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PCB Design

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Broz

New Member
I've created PCB's before with all through hole components and it was fairly easy to do. I used PCB Express software and services. I ran all of my power and ground traces on the bottom surface and all of my signal traces on the top surface. It was pretty straightforward.

Now I'm trying to build a very small device and I'm laying out my PCB. I went to a combination of surface mount and some through hole components to save space. The problem I'm having now is that I can't get away from daisy chaining power and ground traces. With the combination of components I have to use and their necessary positions on the board, I'm having to use several vias and there is hardly a straight trace anywhere on the board.

I've read that I'm not suppose to daisy chain power and ground traces but I just can't seem to avoid it with this project. What are the dangers of doing so and what do I have to really watch out for at a minimum.

Thanks.
 

Sceadwian

Banned
Each device draws different currents which due to the non zero resistance of the traces will cause the voltage on VCC to sag and the voltage on GND to rise above zero when any device is drawing current, this VCC sag and ground raising will change what VCC and GND chips further down the line see, and it will fluctuate with load so you'll get crosstalk between devices. Decoupling caps will help reduce noise but it won't change the fact that your ground will actually be above ground relative to other parts of the circuit.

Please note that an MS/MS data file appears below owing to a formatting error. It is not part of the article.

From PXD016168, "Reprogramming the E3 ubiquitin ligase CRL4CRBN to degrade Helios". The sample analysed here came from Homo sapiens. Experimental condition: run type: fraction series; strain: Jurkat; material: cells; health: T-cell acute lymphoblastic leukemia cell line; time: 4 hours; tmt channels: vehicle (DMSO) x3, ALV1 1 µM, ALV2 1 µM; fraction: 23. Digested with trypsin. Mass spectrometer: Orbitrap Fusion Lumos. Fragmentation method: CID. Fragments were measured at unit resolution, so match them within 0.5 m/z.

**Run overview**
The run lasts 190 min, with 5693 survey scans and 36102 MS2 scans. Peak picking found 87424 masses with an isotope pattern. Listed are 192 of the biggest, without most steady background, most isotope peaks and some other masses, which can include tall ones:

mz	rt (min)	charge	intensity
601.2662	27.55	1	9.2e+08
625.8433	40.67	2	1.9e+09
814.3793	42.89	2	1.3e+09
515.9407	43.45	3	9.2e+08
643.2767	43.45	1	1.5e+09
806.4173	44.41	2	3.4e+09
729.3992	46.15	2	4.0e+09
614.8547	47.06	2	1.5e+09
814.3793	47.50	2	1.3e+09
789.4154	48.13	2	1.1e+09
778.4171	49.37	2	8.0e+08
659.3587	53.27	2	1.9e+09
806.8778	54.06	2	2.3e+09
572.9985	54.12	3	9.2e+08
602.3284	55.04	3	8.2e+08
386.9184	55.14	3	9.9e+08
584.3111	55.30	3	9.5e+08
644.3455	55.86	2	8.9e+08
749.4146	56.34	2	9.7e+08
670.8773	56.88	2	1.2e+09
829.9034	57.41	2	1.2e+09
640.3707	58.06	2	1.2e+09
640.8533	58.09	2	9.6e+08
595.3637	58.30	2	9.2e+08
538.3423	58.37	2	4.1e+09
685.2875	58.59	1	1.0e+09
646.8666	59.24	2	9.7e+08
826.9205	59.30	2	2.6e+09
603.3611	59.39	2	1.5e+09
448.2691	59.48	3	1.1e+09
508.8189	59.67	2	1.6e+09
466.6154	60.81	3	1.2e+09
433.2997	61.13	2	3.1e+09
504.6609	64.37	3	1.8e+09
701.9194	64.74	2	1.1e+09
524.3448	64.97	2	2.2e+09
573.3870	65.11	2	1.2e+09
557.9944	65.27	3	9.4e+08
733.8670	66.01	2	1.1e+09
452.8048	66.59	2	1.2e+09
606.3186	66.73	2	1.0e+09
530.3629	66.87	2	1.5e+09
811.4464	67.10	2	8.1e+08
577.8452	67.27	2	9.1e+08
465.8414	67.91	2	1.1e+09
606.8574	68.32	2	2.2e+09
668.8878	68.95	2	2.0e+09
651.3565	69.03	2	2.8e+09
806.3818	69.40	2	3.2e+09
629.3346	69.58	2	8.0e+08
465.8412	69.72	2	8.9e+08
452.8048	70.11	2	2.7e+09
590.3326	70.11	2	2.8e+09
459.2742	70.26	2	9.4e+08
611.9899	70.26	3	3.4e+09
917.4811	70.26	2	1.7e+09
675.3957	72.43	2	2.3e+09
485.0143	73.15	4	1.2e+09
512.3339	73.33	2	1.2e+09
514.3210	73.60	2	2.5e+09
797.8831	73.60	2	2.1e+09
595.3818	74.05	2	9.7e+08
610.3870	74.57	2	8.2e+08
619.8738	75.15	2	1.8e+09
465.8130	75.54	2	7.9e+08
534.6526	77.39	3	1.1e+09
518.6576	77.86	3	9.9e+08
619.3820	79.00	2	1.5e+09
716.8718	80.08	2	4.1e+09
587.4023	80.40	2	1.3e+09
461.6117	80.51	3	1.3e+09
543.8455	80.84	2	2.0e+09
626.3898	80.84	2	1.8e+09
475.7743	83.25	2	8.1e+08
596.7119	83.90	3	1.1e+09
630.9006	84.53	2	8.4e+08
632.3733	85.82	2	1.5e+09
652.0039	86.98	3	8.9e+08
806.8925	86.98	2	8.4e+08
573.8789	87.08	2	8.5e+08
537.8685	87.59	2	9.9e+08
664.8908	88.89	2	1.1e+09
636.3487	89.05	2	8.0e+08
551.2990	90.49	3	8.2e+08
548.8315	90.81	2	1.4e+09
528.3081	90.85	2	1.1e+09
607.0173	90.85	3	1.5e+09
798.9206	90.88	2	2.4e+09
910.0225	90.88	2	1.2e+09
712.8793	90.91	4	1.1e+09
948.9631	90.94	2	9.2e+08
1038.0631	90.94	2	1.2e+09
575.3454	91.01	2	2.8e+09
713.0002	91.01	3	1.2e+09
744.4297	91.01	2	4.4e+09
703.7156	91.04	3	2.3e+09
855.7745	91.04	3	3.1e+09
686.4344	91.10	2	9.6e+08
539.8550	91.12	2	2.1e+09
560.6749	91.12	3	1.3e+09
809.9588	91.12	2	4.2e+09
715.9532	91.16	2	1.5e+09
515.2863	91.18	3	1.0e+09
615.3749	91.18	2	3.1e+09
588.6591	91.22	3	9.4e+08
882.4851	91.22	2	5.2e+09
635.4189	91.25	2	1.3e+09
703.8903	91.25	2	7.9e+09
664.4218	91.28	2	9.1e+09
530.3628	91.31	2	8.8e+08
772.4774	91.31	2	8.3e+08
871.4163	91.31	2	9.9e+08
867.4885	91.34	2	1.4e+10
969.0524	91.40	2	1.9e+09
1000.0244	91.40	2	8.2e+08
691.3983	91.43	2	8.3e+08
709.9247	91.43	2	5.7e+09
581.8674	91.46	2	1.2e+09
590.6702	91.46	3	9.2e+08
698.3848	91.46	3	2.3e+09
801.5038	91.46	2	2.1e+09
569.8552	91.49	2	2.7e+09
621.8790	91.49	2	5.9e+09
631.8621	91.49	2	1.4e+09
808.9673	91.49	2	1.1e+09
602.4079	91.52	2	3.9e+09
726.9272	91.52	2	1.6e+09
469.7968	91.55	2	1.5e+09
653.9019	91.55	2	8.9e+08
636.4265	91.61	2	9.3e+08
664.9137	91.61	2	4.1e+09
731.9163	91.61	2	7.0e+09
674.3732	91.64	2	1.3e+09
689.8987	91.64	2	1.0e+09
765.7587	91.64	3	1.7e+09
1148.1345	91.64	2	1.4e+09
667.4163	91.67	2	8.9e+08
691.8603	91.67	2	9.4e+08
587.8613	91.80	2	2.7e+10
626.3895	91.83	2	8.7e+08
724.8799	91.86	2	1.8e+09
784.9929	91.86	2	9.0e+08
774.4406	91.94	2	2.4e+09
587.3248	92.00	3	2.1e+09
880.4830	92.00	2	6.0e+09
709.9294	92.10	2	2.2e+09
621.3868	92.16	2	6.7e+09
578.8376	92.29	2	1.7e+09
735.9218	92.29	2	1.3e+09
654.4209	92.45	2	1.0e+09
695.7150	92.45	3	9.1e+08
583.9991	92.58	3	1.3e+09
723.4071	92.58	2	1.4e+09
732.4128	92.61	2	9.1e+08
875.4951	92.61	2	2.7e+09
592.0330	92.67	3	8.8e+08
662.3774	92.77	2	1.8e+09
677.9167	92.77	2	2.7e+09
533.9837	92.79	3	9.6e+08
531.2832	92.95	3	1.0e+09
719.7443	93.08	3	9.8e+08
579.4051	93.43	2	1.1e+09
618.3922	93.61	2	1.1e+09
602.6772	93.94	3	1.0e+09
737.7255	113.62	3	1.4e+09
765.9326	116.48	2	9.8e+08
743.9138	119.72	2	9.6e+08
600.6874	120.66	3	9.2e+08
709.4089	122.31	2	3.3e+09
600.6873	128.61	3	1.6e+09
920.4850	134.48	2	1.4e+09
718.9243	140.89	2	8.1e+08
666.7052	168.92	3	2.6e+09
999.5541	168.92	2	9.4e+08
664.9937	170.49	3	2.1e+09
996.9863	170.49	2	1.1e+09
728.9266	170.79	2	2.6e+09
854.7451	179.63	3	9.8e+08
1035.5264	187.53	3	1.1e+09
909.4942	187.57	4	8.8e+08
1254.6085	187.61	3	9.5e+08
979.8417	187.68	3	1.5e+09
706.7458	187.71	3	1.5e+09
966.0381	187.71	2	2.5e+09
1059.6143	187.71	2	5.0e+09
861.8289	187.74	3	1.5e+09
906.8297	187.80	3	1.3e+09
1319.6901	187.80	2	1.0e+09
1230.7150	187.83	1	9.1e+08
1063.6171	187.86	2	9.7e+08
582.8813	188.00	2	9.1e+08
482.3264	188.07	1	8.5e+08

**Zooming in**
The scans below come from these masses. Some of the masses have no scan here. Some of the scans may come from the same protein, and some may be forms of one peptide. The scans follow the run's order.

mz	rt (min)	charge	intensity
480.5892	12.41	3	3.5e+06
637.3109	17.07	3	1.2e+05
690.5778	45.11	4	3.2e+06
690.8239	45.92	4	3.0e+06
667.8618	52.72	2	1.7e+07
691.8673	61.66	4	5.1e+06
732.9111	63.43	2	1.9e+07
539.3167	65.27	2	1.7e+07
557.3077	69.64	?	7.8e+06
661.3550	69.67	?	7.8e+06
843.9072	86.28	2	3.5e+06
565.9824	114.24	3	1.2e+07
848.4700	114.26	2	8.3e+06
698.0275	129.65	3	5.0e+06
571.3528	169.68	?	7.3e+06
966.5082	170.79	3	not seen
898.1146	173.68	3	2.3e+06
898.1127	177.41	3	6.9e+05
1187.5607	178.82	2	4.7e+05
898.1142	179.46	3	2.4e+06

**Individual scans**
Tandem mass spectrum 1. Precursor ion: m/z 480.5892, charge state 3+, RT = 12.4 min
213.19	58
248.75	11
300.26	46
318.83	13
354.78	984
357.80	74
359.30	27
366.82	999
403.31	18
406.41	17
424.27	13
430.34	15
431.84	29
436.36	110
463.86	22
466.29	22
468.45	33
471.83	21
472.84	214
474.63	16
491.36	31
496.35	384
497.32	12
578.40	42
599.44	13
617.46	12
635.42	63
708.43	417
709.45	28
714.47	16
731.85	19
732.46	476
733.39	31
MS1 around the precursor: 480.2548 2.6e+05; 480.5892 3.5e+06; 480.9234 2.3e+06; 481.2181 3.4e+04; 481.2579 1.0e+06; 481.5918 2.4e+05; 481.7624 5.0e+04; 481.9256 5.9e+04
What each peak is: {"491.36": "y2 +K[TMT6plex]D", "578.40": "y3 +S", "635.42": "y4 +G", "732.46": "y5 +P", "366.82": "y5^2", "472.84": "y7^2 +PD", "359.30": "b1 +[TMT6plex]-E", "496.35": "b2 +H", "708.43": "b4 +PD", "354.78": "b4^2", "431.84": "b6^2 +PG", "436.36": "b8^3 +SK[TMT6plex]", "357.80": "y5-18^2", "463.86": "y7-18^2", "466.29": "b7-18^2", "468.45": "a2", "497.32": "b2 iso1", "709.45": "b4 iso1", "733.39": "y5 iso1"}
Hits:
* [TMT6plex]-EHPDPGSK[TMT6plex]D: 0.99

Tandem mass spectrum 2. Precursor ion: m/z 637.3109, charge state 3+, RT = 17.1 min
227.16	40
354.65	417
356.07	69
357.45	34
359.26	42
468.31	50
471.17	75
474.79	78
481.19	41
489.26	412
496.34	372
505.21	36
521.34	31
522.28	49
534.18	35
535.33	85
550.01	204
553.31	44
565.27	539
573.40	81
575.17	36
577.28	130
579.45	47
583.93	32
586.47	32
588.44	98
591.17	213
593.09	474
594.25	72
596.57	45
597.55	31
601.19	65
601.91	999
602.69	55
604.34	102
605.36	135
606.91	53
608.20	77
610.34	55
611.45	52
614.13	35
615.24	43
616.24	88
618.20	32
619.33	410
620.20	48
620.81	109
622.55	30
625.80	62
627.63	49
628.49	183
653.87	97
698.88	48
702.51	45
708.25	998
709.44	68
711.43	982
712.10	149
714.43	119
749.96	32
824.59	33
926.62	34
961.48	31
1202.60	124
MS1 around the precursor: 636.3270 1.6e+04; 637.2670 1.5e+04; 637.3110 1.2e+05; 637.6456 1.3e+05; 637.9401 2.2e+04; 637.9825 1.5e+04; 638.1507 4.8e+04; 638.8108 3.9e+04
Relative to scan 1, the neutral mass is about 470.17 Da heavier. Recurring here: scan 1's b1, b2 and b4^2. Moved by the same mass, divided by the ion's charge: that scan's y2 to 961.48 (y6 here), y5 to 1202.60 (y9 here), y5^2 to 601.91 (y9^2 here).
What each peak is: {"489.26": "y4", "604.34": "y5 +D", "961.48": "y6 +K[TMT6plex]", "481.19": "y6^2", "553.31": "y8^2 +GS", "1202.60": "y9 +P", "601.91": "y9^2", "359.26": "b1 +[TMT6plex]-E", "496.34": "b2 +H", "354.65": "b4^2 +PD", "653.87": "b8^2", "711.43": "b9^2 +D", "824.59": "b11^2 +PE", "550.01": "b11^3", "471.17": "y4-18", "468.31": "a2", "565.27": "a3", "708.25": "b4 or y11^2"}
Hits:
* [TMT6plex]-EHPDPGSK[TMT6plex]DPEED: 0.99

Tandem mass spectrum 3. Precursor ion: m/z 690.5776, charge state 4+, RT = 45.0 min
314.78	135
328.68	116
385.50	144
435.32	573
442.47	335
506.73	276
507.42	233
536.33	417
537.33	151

Broz

New Member
Alright, that makes sense. Let me ask this to see what might be able to get away with. I have 2 output devices (LED's) and one input device (IR detector) that are controlled by a PIC. None of these devices are in operation at the same time as the other. Is it possible that I could get away with controlling these devices reliably with daisy chained power and ground traces given that the PIC is controlling them at separate times?
 

Sceadwian

Banned
If they're not being operated at the same time then the problem doesn't exist.
 

Mr RB

Well-Known Member
Some of those IR detector devices (ie 3pin ones with internal chips) can be fussy with noise on the +5v line, even noise made by your micro.

Most of the commercial designs TV's VCR etc use a decouple cap right on the pwr pins of the IR sensor and a resistor (47 ohm?) to the +5v line.
 

Boncuk

New Member
To avoid mentioned crosstalk you could make the entire empty space on the board both, supply voltage and ground layer. Addionally use decoupling capacitors spaced not more than 2 inches distributed over the board, mainly close to IC supply pins.

Here is an example of a 24V/35A PCB with relay outputs.

Picture1 shows the entire trace routing without using the empty space.
Picture2 shows the bottom layer used for ground entirely (except for signal traces)
Picture3 shows the top layer used for the positive output voltage.

Use the polygon and draw a rectangle around the PCB. Name the rectangle accordingly (ground for the bottom layer) and perform "ratsnest". All excessive board space will then be connected to ground.

Use the same method for the top layer.

It is also good for environmental considerations since less etchant solution will be necessary and less copper will dissolved in it.

Boncuk
 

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